Back in 2016, Facebook introduced a ‘multilingual composer’ tool with the aim of removing language barriers across the social network. Although it was first made available only for big companies and brands, later it was set out for general users as well.
Among the total of around 269 million users currently on Facebook in 2020, more than half of them do not speak English as their first language. Thus a huge language barrier arises while people from different countries or communities try to interact and widen up their social network. To avoid this, Facebook planned to use this ‘multilingual composer’ tool to improve machine translation capabilities and reduce the language barrier in this virtual world to some extent. Hence, a new feature of automatic text translation was introduced by Facebook.
A Case Study: Translation of languages was determined by a number of factors, which included, the languages given under the languages you know, which languages you do not want to be automatically translated, and the languages you mostly use in your own posts. Though these features were made to help users, in reality, they do no less than annoy us, with wrong machine translations, which you may understand if you speak or know at least some bits of that translating language.
If FB is automatically translating your English links, then this means that those links are being detected as some languages by Facebook. If you’re not interested in automatically translating, you can always switch off the automatic translation option on Facebook. When you come across a post that has been translated automatically in your News Feed, what you can do is,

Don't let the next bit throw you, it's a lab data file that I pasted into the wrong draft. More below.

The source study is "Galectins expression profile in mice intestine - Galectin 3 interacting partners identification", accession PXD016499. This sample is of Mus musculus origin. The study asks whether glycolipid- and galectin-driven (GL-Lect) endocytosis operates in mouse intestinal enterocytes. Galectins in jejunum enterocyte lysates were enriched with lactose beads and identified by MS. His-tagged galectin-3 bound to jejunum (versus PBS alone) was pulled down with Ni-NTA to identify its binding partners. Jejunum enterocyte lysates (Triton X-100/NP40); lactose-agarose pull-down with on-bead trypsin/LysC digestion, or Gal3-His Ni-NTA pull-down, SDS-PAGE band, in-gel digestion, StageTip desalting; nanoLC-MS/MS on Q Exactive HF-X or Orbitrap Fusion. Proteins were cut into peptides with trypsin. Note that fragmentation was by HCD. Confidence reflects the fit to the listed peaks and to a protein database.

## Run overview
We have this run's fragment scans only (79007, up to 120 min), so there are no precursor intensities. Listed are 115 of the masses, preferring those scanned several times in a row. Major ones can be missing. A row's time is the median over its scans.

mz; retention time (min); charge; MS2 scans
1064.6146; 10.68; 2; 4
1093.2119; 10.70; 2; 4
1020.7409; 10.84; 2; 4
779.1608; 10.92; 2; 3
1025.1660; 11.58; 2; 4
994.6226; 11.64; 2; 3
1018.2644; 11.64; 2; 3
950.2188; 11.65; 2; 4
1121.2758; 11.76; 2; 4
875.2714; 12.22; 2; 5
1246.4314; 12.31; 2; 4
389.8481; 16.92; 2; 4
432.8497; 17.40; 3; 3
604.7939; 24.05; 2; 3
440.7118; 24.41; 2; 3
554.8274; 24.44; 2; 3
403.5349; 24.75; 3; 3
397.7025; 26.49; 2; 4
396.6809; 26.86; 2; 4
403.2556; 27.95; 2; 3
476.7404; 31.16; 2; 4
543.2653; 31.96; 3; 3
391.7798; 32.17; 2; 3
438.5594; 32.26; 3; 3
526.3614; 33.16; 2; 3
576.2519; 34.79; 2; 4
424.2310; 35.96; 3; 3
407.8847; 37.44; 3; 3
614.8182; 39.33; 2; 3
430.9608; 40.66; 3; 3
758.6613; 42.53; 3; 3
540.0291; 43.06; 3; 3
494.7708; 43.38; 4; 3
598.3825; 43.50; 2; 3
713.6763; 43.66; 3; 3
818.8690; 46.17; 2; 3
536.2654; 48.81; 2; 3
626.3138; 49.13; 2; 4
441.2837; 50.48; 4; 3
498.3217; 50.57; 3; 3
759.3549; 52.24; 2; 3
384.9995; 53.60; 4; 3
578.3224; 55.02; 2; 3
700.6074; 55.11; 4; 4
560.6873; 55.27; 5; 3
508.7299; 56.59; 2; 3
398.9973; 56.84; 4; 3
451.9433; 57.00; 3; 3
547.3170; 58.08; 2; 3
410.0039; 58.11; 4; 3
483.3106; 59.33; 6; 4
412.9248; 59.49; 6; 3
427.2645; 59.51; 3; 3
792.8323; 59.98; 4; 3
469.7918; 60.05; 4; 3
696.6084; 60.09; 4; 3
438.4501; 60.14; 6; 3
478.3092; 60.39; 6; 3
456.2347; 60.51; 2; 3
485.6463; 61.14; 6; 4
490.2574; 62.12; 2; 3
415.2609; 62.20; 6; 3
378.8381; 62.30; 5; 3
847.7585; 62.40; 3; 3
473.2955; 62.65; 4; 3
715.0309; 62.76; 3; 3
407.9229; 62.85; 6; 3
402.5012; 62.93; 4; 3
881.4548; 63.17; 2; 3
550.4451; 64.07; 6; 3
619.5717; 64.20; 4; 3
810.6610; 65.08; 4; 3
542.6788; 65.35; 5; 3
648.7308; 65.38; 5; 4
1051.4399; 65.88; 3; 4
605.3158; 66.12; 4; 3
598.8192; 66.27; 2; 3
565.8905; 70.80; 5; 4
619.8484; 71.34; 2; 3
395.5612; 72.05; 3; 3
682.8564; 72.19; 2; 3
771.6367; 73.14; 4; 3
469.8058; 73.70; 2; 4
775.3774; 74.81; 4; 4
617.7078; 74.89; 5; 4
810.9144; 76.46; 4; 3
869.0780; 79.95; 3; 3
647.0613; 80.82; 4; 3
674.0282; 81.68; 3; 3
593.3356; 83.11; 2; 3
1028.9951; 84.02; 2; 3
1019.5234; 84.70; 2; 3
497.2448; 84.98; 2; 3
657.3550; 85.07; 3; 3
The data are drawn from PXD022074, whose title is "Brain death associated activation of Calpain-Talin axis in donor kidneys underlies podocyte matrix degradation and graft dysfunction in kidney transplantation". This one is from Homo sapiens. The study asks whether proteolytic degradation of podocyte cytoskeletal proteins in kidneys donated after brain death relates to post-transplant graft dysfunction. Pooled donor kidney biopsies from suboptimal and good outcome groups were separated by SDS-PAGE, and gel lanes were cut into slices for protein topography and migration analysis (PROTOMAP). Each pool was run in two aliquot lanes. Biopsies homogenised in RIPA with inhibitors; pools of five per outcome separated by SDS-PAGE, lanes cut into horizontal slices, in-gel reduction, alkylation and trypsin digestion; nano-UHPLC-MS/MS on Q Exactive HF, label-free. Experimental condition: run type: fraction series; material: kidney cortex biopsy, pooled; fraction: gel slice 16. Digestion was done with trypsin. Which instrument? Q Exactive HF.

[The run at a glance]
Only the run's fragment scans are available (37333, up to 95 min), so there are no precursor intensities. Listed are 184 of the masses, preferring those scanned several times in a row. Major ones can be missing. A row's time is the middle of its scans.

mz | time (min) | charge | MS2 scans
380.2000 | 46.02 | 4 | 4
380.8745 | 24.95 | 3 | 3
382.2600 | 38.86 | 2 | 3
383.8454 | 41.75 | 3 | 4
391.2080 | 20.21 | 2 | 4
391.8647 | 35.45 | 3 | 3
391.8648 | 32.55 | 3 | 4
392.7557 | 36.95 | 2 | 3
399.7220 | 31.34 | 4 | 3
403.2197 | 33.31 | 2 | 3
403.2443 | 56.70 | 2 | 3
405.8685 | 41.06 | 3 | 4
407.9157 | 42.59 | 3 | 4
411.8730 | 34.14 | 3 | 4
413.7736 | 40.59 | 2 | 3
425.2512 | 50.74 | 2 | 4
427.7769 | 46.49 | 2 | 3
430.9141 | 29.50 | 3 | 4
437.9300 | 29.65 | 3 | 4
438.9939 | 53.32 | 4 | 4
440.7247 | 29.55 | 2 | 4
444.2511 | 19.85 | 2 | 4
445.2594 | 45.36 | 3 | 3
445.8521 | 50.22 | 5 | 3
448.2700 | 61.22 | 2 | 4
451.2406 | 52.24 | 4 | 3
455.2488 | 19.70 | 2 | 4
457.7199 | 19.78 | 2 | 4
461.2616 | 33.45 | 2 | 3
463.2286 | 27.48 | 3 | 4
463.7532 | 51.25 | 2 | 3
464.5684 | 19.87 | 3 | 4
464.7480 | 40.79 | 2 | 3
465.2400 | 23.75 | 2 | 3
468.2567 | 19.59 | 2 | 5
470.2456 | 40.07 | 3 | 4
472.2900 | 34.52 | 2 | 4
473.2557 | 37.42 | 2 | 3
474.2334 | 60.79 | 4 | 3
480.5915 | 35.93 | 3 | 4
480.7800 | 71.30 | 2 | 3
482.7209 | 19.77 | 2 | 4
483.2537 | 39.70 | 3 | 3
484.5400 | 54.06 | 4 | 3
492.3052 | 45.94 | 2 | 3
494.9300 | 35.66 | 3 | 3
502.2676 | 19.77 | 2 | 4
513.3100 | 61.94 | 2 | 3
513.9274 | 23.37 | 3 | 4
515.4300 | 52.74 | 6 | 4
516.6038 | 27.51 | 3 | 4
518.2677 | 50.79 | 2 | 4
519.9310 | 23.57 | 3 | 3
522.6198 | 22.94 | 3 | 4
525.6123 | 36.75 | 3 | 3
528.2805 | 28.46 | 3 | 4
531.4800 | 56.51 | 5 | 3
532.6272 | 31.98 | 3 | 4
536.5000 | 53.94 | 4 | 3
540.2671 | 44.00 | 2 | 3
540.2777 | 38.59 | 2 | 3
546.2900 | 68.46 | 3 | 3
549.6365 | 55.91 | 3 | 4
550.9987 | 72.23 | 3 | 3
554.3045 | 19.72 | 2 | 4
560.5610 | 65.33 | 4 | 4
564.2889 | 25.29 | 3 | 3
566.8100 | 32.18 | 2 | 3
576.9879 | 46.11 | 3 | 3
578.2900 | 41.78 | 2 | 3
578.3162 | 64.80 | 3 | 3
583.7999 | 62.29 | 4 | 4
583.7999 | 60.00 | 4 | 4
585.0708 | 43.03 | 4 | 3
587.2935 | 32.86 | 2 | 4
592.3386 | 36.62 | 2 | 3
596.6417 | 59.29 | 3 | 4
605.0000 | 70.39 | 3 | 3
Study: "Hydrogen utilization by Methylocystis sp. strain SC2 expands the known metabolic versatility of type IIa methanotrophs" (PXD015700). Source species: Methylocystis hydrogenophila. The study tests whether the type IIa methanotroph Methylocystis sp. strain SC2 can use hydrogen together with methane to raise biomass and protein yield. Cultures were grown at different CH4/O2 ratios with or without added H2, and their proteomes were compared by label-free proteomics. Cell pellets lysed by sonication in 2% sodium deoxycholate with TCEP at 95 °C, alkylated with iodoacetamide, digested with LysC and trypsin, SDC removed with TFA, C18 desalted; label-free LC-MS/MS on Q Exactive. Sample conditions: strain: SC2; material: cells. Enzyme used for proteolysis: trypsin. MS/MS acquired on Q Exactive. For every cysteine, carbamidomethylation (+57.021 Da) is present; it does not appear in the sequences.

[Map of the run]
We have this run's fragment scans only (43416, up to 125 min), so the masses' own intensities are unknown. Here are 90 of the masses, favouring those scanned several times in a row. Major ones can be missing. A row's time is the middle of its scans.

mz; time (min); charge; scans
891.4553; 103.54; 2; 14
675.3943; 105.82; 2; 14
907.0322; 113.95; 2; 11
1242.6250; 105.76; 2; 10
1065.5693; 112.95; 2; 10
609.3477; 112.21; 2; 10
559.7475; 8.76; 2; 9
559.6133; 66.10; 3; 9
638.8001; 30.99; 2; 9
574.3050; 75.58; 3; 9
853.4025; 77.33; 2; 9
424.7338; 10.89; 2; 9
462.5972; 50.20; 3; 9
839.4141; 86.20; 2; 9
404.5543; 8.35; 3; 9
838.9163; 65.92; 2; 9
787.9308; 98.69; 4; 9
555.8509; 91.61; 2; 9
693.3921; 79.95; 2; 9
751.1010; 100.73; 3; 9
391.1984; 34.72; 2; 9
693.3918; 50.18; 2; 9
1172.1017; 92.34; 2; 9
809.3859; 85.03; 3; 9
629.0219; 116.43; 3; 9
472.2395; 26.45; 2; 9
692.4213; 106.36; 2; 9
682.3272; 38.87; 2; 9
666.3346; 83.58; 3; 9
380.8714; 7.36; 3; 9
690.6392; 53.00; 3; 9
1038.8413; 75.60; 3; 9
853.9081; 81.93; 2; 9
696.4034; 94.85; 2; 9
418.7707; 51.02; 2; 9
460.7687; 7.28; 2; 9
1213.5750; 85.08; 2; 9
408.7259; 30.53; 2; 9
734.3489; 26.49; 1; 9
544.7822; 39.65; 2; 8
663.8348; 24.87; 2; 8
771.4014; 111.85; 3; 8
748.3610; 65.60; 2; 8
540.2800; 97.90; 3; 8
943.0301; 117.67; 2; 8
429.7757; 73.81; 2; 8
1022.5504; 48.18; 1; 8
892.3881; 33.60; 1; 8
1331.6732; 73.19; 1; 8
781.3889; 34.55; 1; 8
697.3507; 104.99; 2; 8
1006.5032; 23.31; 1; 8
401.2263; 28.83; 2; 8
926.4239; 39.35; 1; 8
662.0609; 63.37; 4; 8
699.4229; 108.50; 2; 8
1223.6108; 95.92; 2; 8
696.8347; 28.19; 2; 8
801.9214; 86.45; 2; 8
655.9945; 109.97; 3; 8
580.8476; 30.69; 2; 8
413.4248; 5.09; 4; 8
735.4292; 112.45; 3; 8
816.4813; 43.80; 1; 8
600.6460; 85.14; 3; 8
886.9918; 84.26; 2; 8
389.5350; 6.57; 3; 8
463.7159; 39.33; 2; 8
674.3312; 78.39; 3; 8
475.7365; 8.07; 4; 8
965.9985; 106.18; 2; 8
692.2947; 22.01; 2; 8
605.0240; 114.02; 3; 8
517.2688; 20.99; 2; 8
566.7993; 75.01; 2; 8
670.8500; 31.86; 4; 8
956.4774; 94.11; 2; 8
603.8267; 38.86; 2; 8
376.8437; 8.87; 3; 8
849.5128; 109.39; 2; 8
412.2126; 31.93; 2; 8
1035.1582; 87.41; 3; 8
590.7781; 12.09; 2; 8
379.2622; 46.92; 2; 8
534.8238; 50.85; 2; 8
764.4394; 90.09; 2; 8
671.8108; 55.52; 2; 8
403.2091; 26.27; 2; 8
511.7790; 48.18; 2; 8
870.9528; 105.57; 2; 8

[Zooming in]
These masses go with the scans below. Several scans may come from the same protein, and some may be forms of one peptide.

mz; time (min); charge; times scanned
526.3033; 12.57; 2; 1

1. Click on the Settings icon
2. Select Disable Automatic Translation For. This option will turn off automatic translations for you, but you will still have the option to translate it back again.
3. However, if you click on Never translate, you would never an option to translate this particular language. So, if you don’t see any translations for a particular language, make sure that translations are turned on for that language.
4.To turn off translations, you can go to Settings on the right side of your Facebook website or app and then Language.
5. In Language Settings, you can click on Which languages do you want automatically translated. Here you can mention the languages which you always want to be translated in the language mentioned under Which languages do you understand and finally click on Save Changes.
Note: Mind you, these languages now will not be automatically translated. Instead, it will always carry an additional option to translate the post. If you never want a language to be translated, you can always mention them under languages you know, this way, they won’t ever be translated for you.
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The Techypaw’s Line:
Thus, I would say, if your Facebook is changing your Whatsapp links to some unknown random language, then take a proper note, to which language your links are being translated to. This is because your links are identified as some texts in that language. The easiest way to cope up with this problem is to turn off translations for that local language.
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